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Hillingdon FT 'must improve' as CQC finds 'significant' nurse shortage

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A “significant” shortage of nurses, which saw one member of staff caring for 20 patients on one ward, has been exposed at Hillingdon Hospitals NHS Foundation Trust, following an inspection.

The trust was rated as “requires improvement” overall by the Care Quality Commission, but inspectors highlighted the safety of its services as being “inadequate” due to problems including staffing levels.

During visits to the London trust in October, inspectors found the trust had a “committed” workforce but said the organisation must address the risks associated with the “numerous staffing establishment shortages” across the trust’s two hospitals, Mount Vernon and Hillingdon.

In its report on Hillingdon’s medical care services, published today, the CQC found a ward with one qualified nurse covering 20 patients before two nurses eventually joined after being requested from other wards.

It also noted a ward with two nurses on it that was being staffed purely by temporary workers.

“The trust had failed to take sufficient action on a number of matters of patient safety which they had already identified as presenting a risk”

Sir Mike Richards

Meanwhile, the accident and emergency department was down on nursing staff by around 25%, said the CQC report.

Inspectors also found that “until recently, the paediatric emergency department had only two paediatric trained nurses”. However, the trust has now ensured paediatric-trained staff were available on every shift.

At Mount Vernon, a reliance on non-permanent workers was also identified – with two thirds of nursing staff on the elderly care ward being agency employees, said the report.

It concluded the trust should confirm its permanent bed capacity and establish projected staffing levels based on that figure to ensure safe and effective care.

The CQC was also concerned by the trust’s failure to comply with infection prevention and control standards.

It observed equipment that was labelled as being cleaned when it was not – such as a urine-stained commode in the clinical decisions unit – and a failure by staff to intervene when a parent washed a child who had diarrhoea in a hand-wash sink beside a cubicle in the paediatric emergency department.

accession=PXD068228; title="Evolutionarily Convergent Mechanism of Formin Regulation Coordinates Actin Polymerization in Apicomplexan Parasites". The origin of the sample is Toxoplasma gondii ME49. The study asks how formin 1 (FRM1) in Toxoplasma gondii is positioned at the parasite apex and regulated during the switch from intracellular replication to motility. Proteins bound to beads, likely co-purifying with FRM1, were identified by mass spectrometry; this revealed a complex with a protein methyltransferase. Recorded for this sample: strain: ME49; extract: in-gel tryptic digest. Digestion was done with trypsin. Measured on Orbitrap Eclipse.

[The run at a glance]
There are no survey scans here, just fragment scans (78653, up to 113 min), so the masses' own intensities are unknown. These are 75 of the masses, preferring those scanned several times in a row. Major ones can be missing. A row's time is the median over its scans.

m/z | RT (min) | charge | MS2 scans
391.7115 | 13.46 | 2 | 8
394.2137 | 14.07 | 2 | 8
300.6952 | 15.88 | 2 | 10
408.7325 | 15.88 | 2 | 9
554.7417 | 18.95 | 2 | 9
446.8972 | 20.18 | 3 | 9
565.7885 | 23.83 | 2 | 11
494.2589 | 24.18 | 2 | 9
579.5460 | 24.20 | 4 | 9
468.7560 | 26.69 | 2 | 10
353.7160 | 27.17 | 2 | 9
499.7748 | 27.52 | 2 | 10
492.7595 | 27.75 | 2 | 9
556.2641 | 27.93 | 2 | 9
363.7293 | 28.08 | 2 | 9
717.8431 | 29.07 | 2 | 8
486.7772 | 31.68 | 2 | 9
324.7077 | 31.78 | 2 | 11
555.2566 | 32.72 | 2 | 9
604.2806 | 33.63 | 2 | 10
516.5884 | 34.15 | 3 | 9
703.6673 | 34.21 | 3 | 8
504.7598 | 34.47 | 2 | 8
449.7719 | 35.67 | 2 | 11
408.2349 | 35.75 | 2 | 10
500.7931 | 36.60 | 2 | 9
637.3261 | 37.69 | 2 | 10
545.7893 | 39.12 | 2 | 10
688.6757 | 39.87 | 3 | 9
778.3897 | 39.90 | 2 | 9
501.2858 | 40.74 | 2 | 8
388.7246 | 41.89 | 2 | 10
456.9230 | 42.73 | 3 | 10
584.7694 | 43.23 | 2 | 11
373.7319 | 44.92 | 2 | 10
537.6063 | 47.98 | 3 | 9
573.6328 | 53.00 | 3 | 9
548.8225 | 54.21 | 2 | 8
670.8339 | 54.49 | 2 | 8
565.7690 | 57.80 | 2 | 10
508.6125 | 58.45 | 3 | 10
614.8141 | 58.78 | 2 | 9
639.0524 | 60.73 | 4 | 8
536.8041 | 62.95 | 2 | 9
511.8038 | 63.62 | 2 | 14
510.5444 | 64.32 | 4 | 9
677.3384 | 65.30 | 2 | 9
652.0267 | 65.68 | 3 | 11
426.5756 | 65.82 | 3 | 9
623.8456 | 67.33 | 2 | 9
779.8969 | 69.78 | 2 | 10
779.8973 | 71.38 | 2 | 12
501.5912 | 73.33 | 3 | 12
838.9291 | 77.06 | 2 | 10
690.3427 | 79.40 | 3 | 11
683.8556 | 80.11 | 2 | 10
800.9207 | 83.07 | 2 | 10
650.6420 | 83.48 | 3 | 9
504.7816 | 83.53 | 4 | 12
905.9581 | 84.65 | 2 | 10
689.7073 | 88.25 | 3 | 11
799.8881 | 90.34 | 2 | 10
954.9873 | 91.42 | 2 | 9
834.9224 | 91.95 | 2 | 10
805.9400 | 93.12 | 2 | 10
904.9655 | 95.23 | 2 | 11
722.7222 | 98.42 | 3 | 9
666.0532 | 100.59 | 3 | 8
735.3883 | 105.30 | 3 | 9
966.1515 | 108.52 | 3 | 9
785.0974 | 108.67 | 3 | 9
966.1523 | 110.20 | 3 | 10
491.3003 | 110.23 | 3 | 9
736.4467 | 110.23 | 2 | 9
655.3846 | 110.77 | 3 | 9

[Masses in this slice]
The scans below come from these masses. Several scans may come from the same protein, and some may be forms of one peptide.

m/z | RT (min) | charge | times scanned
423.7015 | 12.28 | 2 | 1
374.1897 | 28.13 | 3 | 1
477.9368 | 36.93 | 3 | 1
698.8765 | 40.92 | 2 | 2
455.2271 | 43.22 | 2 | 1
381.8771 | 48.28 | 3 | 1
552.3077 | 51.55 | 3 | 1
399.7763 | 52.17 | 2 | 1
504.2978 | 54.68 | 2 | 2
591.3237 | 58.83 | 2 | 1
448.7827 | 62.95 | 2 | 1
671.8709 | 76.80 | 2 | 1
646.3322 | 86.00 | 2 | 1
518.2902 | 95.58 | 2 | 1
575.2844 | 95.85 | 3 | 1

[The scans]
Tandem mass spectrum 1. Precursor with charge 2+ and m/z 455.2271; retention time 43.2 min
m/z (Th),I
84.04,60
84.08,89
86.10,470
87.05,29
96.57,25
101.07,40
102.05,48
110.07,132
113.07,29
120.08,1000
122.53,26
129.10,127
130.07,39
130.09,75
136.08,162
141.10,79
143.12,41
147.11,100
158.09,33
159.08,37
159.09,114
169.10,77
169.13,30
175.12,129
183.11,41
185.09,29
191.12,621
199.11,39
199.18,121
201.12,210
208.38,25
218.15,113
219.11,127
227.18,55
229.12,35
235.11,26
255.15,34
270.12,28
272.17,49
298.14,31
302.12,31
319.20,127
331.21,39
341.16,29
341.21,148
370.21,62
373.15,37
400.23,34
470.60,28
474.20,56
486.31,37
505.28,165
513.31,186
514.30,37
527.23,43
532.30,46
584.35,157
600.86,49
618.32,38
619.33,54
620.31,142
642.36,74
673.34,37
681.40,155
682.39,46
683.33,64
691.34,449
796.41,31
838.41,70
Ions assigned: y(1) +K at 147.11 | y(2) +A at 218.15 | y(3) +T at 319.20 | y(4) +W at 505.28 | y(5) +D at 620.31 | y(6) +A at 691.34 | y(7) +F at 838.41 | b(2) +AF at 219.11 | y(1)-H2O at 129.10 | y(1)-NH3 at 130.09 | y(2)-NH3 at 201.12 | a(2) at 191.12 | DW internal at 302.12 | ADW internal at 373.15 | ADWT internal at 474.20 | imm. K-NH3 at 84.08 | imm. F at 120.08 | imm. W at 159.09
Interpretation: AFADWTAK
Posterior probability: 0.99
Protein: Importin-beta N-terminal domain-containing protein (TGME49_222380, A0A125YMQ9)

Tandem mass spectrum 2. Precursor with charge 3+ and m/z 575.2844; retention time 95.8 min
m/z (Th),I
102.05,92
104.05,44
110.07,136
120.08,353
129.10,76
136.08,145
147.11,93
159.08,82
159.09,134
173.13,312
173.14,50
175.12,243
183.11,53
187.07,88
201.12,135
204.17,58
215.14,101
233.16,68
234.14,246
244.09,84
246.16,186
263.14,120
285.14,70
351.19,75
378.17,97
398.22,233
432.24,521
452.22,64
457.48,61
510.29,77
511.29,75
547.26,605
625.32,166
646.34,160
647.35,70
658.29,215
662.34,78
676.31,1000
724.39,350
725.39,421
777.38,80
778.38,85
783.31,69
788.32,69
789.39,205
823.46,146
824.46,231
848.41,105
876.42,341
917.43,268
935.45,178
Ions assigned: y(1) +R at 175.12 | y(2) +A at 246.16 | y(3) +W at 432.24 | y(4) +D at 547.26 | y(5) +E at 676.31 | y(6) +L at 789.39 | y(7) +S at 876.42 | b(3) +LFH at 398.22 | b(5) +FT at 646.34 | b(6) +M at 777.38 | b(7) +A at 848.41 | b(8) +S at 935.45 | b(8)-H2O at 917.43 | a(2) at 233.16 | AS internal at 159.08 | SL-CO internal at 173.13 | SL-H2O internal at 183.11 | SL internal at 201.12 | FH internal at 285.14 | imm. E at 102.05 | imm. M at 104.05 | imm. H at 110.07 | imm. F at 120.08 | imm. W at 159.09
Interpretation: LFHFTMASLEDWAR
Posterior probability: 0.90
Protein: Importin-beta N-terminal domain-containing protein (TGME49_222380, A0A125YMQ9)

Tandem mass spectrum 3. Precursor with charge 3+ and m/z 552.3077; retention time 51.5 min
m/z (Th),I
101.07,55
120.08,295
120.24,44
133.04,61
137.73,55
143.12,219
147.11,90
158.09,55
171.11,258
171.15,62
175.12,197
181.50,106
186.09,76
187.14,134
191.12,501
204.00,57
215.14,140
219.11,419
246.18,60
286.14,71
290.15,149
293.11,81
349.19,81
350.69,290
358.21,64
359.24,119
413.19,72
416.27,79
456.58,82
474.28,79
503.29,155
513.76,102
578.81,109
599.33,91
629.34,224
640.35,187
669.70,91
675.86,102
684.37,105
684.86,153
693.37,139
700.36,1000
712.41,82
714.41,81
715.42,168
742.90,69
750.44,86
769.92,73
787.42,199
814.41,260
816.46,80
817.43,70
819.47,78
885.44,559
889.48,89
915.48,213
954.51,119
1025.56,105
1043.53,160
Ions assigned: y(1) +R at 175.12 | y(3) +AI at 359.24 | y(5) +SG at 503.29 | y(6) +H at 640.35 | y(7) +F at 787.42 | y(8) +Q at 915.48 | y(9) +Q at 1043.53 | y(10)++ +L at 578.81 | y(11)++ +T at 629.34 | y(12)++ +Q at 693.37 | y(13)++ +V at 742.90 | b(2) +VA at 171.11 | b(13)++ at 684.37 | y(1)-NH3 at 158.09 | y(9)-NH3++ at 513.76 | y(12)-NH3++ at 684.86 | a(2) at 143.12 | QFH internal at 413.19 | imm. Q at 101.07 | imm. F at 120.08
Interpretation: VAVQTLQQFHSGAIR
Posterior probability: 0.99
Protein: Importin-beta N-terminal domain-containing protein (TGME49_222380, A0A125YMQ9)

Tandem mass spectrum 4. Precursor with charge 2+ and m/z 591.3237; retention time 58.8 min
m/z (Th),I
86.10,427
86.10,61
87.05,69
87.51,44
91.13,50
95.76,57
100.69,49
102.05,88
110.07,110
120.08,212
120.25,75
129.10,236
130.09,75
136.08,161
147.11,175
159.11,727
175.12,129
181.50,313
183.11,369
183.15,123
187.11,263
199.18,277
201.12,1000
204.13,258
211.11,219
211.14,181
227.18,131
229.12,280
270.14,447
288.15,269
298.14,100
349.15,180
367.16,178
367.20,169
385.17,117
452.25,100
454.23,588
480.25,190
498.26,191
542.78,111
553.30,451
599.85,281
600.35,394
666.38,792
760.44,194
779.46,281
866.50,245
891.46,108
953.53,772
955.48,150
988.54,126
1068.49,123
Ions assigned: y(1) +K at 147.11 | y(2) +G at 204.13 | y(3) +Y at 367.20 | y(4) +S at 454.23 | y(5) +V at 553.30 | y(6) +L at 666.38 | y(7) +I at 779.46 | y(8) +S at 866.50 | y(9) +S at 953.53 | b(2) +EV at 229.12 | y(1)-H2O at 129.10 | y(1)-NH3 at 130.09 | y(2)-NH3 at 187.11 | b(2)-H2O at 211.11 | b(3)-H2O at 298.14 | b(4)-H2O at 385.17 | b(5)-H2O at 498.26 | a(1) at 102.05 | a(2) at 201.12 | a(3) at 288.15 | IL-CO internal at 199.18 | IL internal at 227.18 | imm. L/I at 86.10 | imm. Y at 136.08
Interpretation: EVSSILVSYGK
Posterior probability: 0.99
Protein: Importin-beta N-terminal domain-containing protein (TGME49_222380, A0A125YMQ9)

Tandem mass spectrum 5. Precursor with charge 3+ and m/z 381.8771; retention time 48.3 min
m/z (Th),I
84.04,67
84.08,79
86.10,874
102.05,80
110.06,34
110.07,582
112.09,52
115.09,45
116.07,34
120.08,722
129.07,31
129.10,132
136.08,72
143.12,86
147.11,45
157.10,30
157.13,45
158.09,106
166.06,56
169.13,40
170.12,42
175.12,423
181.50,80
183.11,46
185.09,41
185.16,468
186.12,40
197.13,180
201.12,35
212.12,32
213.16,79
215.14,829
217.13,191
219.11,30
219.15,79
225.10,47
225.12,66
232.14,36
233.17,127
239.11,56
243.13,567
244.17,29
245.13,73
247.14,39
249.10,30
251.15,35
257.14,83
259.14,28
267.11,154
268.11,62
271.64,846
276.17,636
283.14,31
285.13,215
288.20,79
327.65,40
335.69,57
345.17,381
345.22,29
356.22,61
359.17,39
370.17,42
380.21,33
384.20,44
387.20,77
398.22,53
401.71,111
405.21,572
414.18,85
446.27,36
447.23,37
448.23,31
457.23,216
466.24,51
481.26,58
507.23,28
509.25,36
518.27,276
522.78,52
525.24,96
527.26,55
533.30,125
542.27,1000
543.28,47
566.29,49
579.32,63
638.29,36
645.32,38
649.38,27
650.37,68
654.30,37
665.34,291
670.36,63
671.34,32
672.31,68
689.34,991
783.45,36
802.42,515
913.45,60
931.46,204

Training in infection control and on other standards was also found to be poor in some services.

However, the regulator did note areas of good practice from staff such as nurse practitioners in the minor injuries unit, who made direct referrals to specialities both internally and externally, including to specialists.

“Inspectors praised our staff for their commitment, compassion and desire to provide high standards of care”

Hillingdon Hospitals FT

Sir Mike Richards, the CQC’s chief inspector of hospitals, said: “When we inspected the hospitals run by the Hillingdon Hospitals NHS Foundation Trust, we saw that the trust had failed to take sufficient action on a number of matters of patient safety which they had already identified as presenting a risk.

“We saw that the workforce at the trust was committed and we saw some examples of good practice,” he said. “The trust must build on these areas and work harder on managing risks to patients effectively.”

Sir Mike Richards

Sir Mike Richards

The trust said that following the inspection it had raised standards around infection control and cleanliness, and had stepped up its ongoing recruitment drive to increase permanent staff.

It said it believed it ran safe hospitals, but was “determined” to improve.

Chief executive Shane DeGaris said: “We aim to provide the highest standards of care to all our patients and we will use this report to help us make improvements wherever they are needed.

“The inspectors recognised and praised our staff for their commitment, compassion and desire to provide high standards of care to patients…This is a solid foundation for us to make the improvements that need to be made,” he said.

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